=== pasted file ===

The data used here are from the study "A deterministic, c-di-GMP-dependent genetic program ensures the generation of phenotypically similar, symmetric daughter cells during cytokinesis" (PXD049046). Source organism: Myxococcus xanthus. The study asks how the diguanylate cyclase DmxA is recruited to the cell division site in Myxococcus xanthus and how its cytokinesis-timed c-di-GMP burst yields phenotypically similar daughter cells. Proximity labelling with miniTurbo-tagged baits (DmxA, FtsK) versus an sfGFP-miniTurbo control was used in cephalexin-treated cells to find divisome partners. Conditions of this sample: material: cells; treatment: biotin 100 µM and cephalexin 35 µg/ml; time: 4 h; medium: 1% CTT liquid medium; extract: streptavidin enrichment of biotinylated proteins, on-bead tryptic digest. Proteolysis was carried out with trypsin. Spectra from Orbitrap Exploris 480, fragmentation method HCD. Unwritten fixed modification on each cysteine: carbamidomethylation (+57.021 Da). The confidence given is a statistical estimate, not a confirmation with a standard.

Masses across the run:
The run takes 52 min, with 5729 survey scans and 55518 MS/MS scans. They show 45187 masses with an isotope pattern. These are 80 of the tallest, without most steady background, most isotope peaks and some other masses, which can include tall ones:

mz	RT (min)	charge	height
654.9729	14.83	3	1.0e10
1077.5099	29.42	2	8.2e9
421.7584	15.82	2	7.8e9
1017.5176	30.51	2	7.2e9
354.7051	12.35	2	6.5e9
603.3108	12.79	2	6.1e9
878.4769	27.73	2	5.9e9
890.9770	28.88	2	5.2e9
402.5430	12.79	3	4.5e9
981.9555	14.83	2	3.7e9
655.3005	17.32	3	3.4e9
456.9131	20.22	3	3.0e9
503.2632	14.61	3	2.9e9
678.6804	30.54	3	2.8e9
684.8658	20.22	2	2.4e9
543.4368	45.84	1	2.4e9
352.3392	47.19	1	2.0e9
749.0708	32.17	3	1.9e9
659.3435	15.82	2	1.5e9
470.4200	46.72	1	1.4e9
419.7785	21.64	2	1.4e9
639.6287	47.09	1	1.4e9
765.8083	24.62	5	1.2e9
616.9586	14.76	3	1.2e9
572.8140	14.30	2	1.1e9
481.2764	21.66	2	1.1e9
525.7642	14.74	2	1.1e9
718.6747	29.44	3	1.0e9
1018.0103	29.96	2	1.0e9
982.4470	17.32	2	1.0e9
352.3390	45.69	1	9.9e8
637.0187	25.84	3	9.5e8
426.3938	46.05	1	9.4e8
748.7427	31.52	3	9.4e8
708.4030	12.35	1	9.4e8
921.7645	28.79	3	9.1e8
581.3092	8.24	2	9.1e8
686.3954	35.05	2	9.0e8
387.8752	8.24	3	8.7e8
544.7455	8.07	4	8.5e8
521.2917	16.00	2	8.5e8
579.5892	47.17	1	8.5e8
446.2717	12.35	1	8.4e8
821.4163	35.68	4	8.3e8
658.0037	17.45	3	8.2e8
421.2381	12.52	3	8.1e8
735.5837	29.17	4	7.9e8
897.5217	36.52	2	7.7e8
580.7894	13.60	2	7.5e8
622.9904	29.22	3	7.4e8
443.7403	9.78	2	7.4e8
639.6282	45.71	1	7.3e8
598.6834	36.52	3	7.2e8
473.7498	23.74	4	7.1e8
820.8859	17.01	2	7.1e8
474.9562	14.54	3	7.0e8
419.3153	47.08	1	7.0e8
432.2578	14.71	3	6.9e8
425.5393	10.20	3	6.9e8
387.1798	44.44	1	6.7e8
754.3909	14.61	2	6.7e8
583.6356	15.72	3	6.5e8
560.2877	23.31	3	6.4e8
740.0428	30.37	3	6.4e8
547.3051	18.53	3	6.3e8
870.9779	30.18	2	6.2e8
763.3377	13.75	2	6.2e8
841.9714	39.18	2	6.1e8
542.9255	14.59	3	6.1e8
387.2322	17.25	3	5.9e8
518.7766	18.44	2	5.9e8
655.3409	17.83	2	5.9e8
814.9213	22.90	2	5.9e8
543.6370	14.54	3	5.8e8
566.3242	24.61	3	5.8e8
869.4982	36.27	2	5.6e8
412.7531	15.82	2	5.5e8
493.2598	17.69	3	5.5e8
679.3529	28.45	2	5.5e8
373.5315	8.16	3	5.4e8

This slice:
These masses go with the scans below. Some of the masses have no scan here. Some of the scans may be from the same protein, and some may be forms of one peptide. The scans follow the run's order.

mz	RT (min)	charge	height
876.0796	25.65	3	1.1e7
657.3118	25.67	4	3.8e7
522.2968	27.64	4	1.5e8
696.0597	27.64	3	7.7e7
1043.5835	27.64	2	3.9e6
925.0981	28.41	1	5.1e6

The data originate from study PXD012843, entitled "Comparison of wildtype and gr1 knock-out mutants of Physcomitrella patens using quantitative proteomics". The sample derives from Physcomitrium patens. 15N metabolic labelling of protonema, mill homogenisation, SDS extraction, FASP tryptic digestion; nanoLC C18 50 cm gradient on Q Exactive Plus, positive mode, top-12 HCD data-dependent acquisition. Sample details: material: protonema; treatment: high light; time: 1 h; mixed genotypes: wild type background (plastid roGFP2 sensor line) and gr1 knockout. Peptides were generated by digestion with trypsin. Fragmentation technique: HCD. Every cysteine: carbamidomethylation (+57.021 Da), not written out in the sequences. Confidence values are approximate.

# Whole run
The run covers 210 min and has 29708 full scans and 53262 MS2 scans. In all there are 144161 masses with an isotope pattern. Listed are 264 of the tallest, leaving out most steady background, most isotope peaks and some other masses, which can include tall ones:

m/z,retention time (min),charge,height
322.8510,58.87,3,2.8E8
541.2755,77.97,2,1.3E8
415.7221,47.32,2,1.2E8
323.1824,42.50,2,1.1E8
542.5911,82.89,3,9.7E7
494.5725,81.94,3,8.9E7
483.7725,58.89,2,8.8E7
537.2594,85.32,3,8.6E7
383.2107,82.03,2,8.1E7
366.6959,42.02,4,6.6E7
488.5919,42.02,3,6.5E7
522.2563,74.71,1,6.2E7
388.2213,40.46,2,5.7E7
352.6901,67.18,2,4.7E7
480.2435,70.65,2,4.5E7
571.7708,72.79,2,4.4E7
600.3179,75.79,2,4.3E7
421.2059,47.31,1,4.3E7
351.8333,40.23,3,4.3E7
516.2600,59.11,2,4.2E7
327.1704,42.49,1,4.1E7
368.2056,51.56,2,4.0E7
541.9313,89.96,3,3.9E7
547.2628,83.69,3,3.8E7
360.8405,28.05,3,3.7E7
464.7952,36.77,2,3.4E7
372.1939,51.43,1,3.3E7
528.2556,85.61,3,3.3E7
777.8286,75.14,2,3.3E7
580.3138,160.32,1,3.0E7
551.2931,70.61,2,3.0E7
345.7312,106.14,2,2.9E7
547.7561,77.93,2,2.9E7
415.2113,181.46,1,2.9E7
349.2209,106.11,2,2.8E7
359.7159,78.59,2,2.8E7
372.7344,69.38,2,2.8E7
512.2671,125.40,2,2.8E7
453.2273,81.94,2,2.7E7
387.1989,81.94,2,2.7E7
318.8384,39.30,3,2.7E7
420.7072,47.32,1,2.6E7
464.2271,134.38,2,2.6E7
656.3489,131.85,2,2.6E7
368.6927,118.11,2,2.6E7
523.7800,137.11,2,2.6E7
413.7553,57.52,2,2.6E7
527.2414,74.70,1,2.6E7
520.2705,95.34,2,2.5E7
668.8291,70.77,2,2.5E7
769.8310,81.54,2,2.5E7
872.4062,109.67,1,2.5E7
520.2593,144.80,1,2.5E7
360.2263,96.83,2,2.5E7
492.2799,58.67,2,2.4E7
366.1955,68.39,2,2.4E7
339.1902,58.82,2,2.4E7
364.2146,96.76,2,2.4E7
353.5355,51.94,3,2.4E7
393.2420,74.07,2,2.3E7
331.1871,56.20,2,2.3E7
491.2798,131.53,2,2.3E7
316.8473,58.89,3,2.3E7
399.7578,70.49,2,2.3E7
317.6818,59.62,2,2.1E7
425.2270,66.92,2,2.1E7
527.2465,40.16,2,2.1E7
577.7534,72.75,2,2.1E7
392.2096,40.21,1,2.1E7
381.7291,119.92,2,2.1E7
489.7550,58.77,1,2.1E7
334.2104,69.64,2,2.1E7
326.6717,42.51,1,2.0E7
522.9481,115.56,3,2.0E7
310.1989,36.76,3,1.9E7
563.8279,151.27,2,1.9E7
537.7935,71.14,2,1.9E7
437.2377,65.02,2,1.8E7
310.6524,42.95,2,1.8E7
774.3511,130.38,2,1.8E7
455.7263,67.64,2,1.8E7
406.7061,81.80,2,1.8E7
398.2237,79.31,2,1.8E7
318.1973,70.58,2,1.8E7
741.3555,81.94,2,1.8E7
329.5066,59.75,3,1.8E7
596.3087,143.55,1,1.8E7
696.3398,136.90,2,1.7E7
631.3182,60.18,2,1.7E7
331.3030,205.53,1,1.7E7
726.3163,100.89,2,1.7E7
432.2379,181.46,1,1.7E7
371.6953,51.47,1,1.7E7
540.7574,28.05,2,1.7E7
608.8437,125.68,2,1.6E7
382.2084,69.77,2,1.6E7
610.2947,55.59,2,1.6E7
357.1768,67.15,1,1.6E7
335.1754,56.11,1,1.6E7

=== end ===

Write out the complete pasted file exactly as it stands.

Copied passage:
The data used here are from the study "A deterministic, c-di-GMP-dependent genetic program ensures the generation of phenotypically similar, symmetric daughter cells during cytokinesis" (PXD049046). Source organism: Myxococcus xanthus. The study asks how the diguanylate cyclase DmxA is recruited to the cell division site in Myxococcus xanthus and how its cytokinesis-timed c-di-GMP burst yields phenotypically similar daughter cells. Proximity labelling with miniTurbo-tagged baits (DmxA, FtsK) versus an sfGFP-miniTurbo control was used in cephalexin-treated cells to find divisome partners. Conditions of this sample: material: cells; treatment: biotin 100 µM and cephalexin 35 µg/ml; time: 4 h; medium: 1% CTT liquid medium; extract: streptavidin enrichment of biotinylated proteins, on-bead tryptic digest. Proteolysis was carried out with trypsin. Spectra from Orbitrap Exploris 480, fragmentation method HCD. Unwritten fixed modification on each cysteine: carbamidomethylation (+57.021 Da). The confidence given is a statistical estimate, not a confirmation with a standard.

Masses across the run:
The run takes 52 min, with 5729 survey scans and 55518 MS/MS scans. They show 45187 masses with an isotope pattern. These are 80 of the tallest, without most steady background, most isotope peaks and some other masses, which can include tall ones:

mz	RT (min)	charge	height
654.9729	14.83	3	1.0e10
1077.5099	29.42	2	8.2e9
421.7584	15.82	2	7.8e9
1017.5176	30.51	2	7.2e9
354.7051	12.35	2	6.5e9
603.3108	12.79	2	6.1e9
878.4769	27.73	2	5.9e9
890.9770	28.88	2	5.2e9
402.5430	12.79	3	4.5e9
981.9555	14.83	2	3.7e9
655.3005	17.32	3	3.4e9
456.9131	20.22	3	3.0e9
503.2632	14.61	3	2.9e9
678.6804	30.54	3	2.8e9
684.8658	20.22	2	2.4e9
543.4368	45.84	1	2.4e9
352.3392	47.19	1	2.0e9
749.0708	32.17	3	1.9e9
659.3435	15.82	2	1.5e9
470.4200	46.72	1	1.4e9
419.7785	21.64	2	1.4e9
639.6287	47.09	1	1.4e9
765.8083	24.62	5	1.2e9
616.9586	14.76	3	1.2e9
572.8140	14.30	2	1.1e9
481.2764	21.66	2	1.1e9
525.7642	14.74	2	1.1e9
718.6747	29.44	3	1.0e9
1018.0103	29.96	2	1.0e9
982.4470	17.32	2	1.0e9
352.3390	45.69	1	9.9e8
637.0187	25.84	3	9.5e8
426.3938	46.05	1	9.4e8
748.7427	31.52	3	9.4e8
708.4030	12.35	1	9.4e8
921.7645	28.79	3	9.1e8
581.3092	8.24	2	9.1e8
686.3954	35.05	2	9.0e8
387.8752	8.24	3	8.7e8
544.7455	8.07	4	8.5e8
521.2917	16.00	2	8.5e8
579.5892	47.17	1	8.5e8
446.2717	12.35	1	8.4e8
821.4163	35.68	4	8.3e8
658.0037	17.45	3	8.2e8
421.2381	12.52	3	8.1e8
735.5837	29.17	4	7.9e8
897.5217	36.52	2	7.7e8
580.7894	13.60	2	7.5e8
622.9904	29.22	3	7.4e8
443.7403	9.78	2	7.4e8
639.6282	45.71	1	7.3e8
598.6834	36.52	3	7.2e8
473.7498	23.74	4	7.1e8
820.8859	17.01	2	7.1e8
474.9562	14.54	3	7.0e8
419.3153	47.08	1	7.0e8
432.2578	14.71	3	6.9e8
425.5393	10.20	3	6.9e8
387.1798	44.44	1	6.7e8
754.3909	14.61	2	6.7e8
583.6356	15.72	3	6.5e8
560.2877	23.31	3	6.4e8
740.0428	30.37	3	6.4e8
547.3051	18.53	3	6.3e8
870.9779	30.18	2	6.2e8
763.3377	13.75	2	6.2e8
841.9714	39.18	2	6.1e8
542.9255	14.59	3	6.1e8
387.2322	17.25	3	5.9e8
518.7766	18.44	2	5.9e8
655.3409	17.83	2	5.9e8
814.9213	22.90	2	5.9e8
543.6370	14.54	3	5.8e8
566.3242	24.61	3	5.8e8
869.4982	36.27	2	5.6e8
412.7531	15.82	2	5.5e8
493.2598	17.69	3	5.5e8
679.3529	28.45	2	5.5e8
373.5315	8.16	3	5.4e8

This slice:
These masses go with the scans below. Some of the masses have no scan here. Some of the scans may be from the same protein, and some may be forms of one peptide. The scans follow the run's order.

mz	RT (min)	charge	height
876.0796	25.65	3	1.1e7
657.3118	25.67	4	3.8e7
522.2968	27.64	4	1.5e8
696.0597	27.64	3	7.7e7
1043.5835	27.64	2	3.9e6
925.0981	28.41	1	5.1e6

The data originate from study PXD012843, entitled "Comparison of wildtype and gr1 knock-out mutants of Physcomitrella patens using quantitative proteomics". The sample derives from Physcomitrium patens. 15N metabolic labelling of protonema, mill homogenisation, SDS extraction, FASP tryptic digestion; nanoLC C18 50 cm gradient on Q Exactive Plus, positive mode, top-12 HCD data-dependent acquisition. Sample details: material: protonema; treatment: high light; time: 1 h; mixed genotypes: wild type background (plastid roGFP2 sensor line) and gr1 knockout. Peptides were generated by digestion with trypsin. Fragmentation technique: HCD. Every cysteine: carbamidomethylation (+57.021 Da), not written out in the sequences. Confidence values are approximate.

# Whole run
The run covers 210 min and has 29708 full scans and 53262 MS2 scans. In all there are 144161 masses with an isotope pattern. Listed are 264 of the tallest, leaving out most steady background, most isotope peaks and some other masses, which can include tall ones:

m/z,retention time (min),charge,height
322.8510,58.87,3,2.8E8
541.2755,77.97,2,1.3E8
415.7221,47.32,2,1.2E8
323.1824,42.50,2,1.1E8
542.5911,82.89,3,9.7E7
494.5725,81.94,3,8.9E7
483.7725,58.89,2,8.8E7
537.2594,85.32,3,8.6E7
383.2107,82.03,2,8.1E7
366.6959,42.02,4,6.6E7
488.5919,42.02,3,6.5E7
522.2563,74.71,1,6.2E7
388.2213,40.46,2,5.7E7
352.6901,67.18,2,4.7E7
480.2435,70.65,2,4.5E7
571.7708,72.79,2,4.4E7
600.3179,75.79,2,4.3E7
421.2059,47.31,1,4.3E7
351.8333,40.23,3,4.3E7
516.2600,59.11,2,4.2E7
327.1704,42.49,1,4.1E7
368.2056,51.56,2,4.0E7
541.9313,89.96,3,3.9E7
547.2628,83.69,3,3.8E7
360.8405,28.05,3,3.7E7
464.7952,36.77,2,3.4E7
372.1939,51.43,1,3.3E7
528.2556,85.61,3,3.3E7
777.8286,75.14,2,3.3E7
580.3138,160.32,1,3.0E7
551.2931,70.61,2,3.0E7
345.7312,106.14,2,2.9E7
547.7561,77.93,2,2.9E7
415.2113,181.46,1,2.9E7
349.2209,106.11,2,2.8E7
359.7159,78.59,2,2.8E7
372.7344,69.38,2,2.8E7
512.2671,125.40,2,2.8E7
453.2273,81.94,2,2.7E7
387.1989,81.94,2,2.7E7
318.8384,39.30,3,2.7E7
420.7072,47.32,1,2.6E7
464.2271,134.38,2,2.6E7
656.3489,131.85,2,2.6E7
368.6927,118.11,2,2.6E7
523.7800,137.11,2,2.6E7
413.7553,57.52,2,2.6E7
527.2414,74.70,1,2.6E7
520.2705,95.34,2,2.5E7
668.8291,70.77,2,2.5E7
769.8310,81.54,2,2.5E7
872.4062,109.67,1,2.5E7
520.2593,144.80,1,2.5E7
360.2263,96.83,2,2.5E7
492.2799,58.67,2,2.4E7
366.1955,68.39,2,2.4E7
339.1902,58.82,2,2.4E7
364.2146,96.76,2,2.4E7
353.5355,51.94,3,2.4E7
393.2420,74.07,2,2.3E7
331.1871,56.20,2,2.3E7
491.2798,131.53,2,2.3E7
316.8473,58.89,3,2.3E7
399.7578,70.49,2,2.3E7
317.6818,59.62,2,2.1E7
425.2270,66.92,2,2.1E7
527.2465,40.16,2,2.1E7
577.7534,72.75,2,2.1E7
392.2096,40.21,1,2.1E7
381.7291,119.92,2,2.1E7
489.7550,58.77,1,2.1E7
334.2104,69.64,2,2.1E7
326.6717,42.51,1,2.0E7
522.9481,115.56,3,2.0E7
310.1989,36.76,3,1.9E7
563.8279,151.27,2,1.9E7
537.7935,71.14,2,1.9E7
437.2377,65.02,2,1.8E7
310.6524,42.95,2,1.8E7
774.3511,130.38,2,1.8E7
455.7263,67.64,2,1.8E7
406.7061,81.80,2,1.8E7
398.2237,79.31,2,1.8E7
318.1973,70.58,2,1.8E7
741.3555,81.94,2,1.8E7
329.5066,59.75,3,1.8E7
596.3087,143.55,1,1.8E7
696.3398,136.90,2,1.7E7
631.3182,60.18,2,1.7E7
331.3030,205.53,1,1.7E7
726.3163,100.89,2,1.7E7
432.2379,181.46,1,1.7E7
371.6953,51.47,1,1.7E7
540.7574,28.05,2,1.7E7
608.8437,125.68,2,1.6E7
382.2084,69.77,2,1.6E7
610.2947,55.59,2,1.6E7
357.1768,67.15,1,1.6E7
335.1754,56.11,1,1.6E7